4: NBA Live 97
In just two years after “NBA Live ’95” was the first of the Live franchise to be released, EA Sports delivered a solid gem with “NBA Live ’97.”Â There was something a bit more flashy like a no-look pass about the ’97 release compared to the simple bounce and chest passes of its predecessors.Â Even though the gameplay is pretty much the same as the previous two titles, “NBA Live ’97” feels a tad smoother and faster. There is also a slight change in graphics, making the game brighter and with deeper color saturation. Even though there are no distinct differences in the character models, just the fact that Patrick Ewing and John Starks both have a high top fade makes them easily recognizable aside from the numbers three and 33 on their backs.
3: NBA Live 2000
For the first time ever the GOAT (Greatest of All-Time) Michael Jordan checks into the game as an “NBA Live 2000” exclusive player. Though Jordan is only a playable character after you beat him in the one on one mode, having him in the game is enough to make the “NBA Live 2000” better than the “Live 99.” In previous Live titles each year Jordan was dubbed roster Player 96, 97, and 99, but in “NBA Live 2000” Mike Jordan is more than ever like Mike. In addition to MJ, “NBA Live 2000” introduces the crossover dribble to the franchise for the first time.Â
2: NBA 2KÂ Â
With the release of the Sega Dreamcast, the Sega Games company introduced the gaming industry to a new world of simulation basketball with a key emphasis on presentation. Though the graphics and gameplay are pretty solid, despite the elbow and corner three-point glitch reminiscent of “Double Dribble,” the games biggest asset is the real NBA feel. Even though the EA Sports “NBA Live” titles would have a starting line up for both teams before tipoff, the “NBA 2K” starting line up is a whole different beast. Both team’s lineups are announced by a PA announcer, dull for the visiting team and overhyped and emphasized for the home team along with cheers from the crowd and a laser light show.Â The game also introduces sideline referees throughout the game (other games at the time only had refs to start the game or during certain action scenes.) “NBA 2K” is also the first game to get the arena crowd involved during free-throws. If you were the home team you could use the controller back buttons to get the crowd to wave thundersticks while a player was shooting. The “NBA 2K” presentation blueprint is a well-drawn up game-winning shot, which future simulation sports titles would later follow. It is, without a doubt, a game that makes you feel courtside in an NBA arena.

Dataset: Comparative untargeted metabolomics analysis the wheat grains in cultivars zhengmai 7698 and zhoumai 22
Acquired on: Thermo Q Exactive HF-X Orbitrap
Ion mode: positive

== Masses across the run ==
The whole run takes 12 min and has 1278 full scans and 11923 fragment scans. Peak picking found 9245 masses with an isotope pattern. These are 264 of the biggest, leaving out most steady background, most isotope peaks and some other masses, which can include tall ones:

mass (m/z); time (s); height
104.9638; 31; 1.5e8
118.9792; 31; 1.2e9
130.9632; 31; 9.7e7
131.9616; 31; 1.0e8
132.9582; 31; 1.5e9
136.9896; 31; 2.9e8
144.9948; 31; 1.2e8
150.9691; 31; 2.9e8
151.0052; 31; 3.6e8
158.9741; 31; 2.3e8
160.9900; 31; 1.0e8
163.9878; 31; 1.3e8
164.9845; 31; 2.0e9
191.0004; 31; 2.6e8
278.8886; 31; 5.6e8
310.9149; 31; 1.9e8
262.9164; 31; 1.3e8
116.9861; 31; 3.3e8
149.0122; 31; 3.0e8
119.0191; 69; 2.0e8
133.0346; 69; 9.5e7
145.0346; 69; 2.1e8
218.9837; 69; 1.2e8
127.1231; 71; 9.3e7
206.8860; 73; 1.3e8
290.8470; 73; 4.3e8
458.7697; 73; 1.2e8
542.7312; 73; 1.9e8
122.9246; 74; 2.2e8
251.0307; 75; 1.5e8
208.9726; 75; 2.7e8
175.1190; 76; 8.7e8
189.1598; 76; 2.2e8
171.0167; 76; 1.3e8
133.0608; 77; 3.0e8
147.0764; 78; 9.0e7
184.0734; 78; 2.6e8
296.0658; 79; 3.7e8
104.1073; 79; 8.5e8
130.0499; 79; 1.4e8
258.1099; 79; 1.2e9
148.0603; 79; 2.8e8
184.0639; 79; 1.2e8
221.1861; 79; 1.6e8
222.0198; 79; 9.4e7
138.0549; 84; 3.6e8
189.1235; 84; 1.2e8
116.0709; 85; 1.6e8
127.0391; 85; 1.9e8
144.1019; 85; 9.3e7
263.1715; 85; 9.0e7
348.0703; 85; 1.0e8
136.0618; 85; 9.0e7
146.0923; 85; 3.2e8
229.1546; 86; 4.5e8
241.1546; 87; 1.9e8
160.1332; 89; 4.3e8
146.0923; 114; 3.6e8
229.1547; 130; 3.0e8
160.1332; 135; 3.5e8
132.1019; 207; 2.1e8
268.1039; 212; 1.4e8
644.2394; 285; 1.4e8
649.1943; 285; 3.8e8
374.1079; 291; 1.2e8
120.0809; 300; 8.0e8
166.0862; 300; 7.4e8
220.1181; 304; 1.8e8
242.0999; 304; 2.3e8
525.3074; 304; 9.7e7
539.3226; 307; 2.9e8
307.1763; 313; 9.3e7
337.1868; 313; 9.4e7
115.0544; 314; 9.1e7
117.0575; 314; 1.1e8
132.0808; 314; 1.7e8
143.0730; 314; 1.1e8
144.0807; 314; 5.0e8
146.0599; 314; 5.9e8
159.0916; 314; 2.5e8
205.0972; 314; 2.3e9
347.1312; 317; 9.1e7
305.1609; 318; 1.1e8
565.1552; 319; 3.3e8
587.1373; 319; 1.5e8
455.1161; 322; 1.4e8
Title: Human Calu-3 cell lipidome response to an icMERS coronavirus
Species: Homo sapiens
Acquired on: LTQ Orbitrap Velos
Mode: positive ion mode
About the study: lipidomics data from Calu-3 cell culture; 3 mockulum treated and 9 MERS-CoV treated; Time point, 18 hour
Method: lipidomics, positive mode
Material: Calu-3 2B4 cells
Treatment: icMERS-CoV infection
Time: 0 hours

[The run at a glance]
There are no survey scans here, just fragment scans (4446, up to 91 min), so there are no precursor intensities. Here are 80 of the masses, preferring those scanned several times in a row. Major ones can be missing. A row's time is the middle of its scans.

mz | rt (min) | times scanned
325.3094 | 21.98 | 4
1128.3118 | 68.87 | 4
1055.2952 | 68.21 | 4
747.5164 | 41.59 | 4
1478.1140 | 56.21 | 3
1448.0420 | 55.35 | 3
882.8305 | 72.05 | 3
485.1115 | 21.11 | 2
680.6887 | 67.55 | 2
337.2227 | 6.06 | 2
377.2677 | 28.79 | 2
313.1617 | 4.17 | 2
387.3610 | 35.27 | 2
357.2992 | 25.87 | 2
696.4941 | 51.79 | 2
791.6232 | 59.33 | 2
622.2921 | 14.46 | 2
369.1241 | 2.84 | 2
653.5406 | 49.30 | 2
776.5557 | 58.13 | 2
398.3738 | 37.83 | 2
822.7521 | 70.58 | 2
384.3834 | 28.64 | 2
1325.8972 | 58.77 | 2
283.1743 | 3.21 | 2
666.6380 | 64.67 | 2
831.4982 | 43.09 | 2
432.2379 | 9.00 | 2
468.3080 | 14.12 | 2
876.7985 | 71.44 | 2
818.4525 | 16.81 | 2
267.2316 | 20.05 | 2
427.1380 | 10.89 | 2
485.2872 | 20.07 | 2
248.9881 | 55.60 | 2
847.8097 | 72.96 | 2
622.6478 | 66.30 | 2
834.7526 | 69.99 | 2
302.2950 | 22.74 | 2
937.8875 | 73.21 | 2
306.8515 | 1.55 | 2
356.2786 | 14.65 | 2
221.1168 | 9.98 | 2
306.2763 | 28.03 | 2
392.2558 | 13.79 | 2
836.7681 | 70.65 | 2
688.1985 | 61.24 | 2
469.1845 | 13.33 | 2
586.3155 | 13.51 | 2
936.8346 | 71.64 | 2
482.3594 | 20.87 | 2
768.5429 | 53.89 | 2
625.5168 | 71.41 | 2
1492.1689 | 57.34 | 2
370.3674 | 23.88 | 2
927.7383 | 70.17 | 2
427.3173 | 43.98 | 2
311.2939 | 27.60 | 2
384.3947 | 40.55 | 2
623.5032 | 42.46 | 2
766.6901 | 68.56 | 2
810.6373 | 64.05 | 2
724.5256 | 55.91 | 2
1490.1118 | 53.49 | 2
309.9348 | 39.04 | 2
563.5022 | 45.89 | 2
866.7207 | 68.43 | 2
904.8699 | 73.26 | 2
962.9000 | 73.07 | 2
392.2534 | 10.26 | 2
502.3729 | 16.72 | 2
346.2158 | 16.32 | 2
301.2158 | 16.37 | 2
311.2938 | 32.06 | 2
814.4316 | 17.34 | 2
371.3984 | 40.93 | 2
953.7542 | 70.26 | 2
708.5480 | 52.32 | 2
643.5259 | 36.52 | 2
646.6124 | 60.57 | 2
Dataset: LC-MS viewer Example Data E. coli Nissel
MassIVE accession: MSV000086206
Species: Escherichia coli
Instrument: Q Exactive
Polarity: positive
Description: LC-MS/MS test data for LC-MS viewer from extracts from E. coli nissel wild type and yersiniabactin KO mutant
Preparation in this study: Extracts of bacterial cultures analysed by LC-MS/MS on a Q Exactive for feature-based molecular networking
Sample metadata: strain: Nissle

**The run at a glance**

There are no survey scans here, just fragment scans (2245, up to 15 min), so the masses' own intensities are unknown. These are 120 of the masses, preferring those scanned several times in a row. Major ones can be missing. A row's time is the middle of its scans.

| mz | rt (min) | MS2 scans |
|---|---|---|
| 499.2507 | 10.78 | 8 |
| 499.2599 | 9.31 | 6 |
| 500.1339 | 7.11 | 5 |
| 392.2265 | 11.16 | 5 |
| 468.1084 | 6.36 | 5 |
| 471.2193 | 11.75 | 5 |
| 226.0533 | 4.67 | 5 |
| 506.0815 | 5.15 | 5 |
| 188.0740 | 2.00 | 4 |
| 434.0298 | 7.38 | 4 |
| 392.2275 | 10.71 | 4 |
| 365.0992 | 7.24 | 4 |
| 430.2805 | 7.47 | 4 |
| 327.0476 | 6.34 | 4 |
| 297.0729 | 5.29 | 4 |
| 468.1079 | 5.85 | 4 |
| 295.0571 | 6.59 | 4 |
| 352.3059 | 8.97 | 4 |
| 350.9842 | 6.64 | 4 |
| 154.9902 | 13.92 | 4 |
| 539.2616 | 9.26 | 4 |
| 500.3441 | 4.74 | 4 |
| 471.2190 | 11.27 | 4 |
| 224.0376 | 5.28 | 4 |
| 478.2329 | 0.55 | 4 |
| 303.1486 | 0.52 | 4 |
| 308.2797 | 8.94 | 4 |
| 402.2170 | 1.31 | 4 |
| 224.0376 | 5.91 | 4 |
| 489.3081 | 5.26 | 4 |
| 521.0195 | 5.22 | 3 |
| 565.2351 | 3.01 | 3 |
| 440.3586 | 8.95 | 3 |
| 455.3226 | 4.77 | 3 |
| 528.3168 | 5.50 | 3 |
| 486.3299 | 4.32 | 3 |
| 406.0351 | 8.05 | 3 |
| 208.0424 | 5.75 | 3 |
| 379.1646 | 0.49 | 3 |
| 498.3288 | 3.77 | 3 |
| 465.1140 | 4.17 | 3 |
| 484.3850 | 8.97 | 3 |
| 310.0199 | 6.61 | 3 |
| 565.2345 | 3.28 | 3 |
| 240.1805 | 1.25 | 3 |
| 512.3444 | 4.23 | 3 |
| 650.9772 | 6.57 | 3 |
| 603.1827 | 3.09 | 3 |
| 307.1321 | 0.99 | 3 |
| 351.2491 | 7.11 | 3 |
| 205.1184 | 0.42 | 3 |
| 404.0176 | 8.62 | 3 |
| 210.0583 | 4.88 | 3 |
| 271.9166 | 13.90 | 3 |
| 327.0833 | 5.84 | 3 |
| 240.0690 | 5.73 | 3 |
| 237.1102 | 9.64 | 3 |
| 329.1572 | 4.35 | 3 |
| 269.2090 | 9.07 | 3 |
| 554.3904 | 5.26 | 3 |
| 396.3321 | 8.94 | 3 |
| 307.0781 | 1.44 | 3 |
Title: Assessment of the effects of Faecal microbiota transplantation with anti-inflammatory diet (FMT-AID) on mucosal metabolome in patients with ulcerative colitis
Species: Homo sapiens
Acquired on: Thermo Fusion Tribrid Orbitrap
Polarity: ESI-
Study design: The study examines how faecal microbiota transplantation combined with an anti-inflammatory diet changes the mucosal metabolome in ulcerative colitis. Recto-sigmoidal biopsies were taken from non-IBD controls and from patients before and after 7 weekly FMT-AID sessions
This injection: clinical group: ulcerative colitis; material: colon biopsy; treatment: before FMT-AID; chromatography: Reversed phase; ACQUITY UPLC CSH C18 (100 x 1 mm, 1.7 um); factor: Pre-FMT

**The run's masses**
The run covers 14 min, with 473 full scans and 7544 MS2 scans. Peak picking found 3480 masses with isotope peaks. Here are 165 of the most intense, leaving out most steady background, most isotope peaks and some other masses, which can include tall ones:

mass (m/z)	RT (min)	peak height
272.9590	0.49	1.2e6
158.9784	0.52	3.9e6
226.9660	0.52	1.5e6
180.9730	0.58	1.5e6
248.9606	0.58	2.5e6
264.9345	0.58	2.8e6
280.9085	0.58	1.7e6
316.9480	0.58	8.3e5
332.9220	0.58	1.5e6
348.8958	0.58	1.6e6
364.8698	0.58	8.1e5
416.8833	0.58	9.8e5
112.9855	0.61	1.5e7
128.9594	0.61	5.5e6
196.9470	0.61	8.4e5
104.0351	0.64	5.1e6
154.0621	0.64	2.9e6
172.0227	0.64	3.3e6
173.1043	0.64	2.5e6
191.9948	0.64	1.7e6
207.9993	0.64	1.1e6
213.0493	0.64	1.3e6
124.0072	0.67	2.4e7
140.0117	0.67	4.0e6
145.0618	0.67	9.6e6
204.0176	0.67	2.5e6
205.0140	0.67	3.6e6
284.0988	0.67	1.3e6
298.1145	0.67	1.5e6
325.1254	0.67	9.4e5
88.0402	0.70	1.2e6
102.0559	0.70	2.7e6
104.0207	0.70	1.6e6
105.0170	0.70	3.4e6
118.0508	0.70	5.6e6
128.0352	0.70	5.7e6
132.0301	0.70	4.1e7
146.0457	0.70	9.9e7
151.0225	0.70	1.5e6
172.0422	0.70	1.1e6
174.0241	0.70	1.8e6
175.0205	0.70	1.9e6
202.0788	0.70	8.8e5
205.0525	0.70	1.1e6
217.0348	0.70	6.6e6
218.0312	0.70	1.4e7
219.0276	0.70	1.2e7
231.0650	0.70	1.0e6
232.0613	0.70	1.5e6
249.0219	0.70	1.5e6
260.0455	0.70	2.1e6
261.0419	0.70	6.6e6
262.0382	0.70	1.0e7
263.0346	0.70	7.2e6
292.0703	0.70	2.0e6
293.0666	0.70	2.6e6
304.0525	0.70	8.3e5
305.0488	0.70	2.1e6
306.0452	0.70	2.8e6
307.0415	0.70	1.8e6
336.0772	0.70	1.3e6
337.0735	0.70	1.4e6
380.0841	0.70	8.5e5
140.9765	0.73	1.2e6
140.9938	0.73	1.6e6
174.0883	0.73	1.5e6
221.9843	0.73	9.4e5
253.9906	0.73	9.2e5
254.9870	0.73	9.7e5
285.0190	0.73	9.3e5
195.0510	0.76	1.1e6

1: NBA JamÂ Â
For 26 years, NBA Jam has been on fire and triple somersault dunking it’s way into the memories of millions. As the most influential basketball game created, it paved the way for other arcade-style sports game. Much like Midway and Acclaim’s other arcade phenomenon “Mortal Kombat,” “NBA Jam” coined many catchphrases like “He’s heating up!” and “He’s on fire!” Since it’s 1993 release,Â it is easy to catch a line or two from the infamous title in all forms of entertainment from sports, movies, tv shows, and music. Most recently referenced on one of R&B star Chris Brown’s hit singles “Privacy,” the line “Boom-Shakalaka,” which is used in-game when throwing down an emphatic two-hand jam, is a major line in the songs hook. The line was also referenced in a 2005 Dave Chappelle comedy sketch on the “Chappelle Show,” and can be consistently heard being used on ESPN broadcast. With players ridiculously jumping into the roof high over the backboard to catch alley-oops, the no foul calls with intentional pushing for steals, “NBA Jam” would later cause other developers to create other sports games in similar fashion. Without NBA Jam there is no “NBA Streets,” “NFL Blitz,” “MLB Slugfest,” and the most recent “NBA Playgrounds.”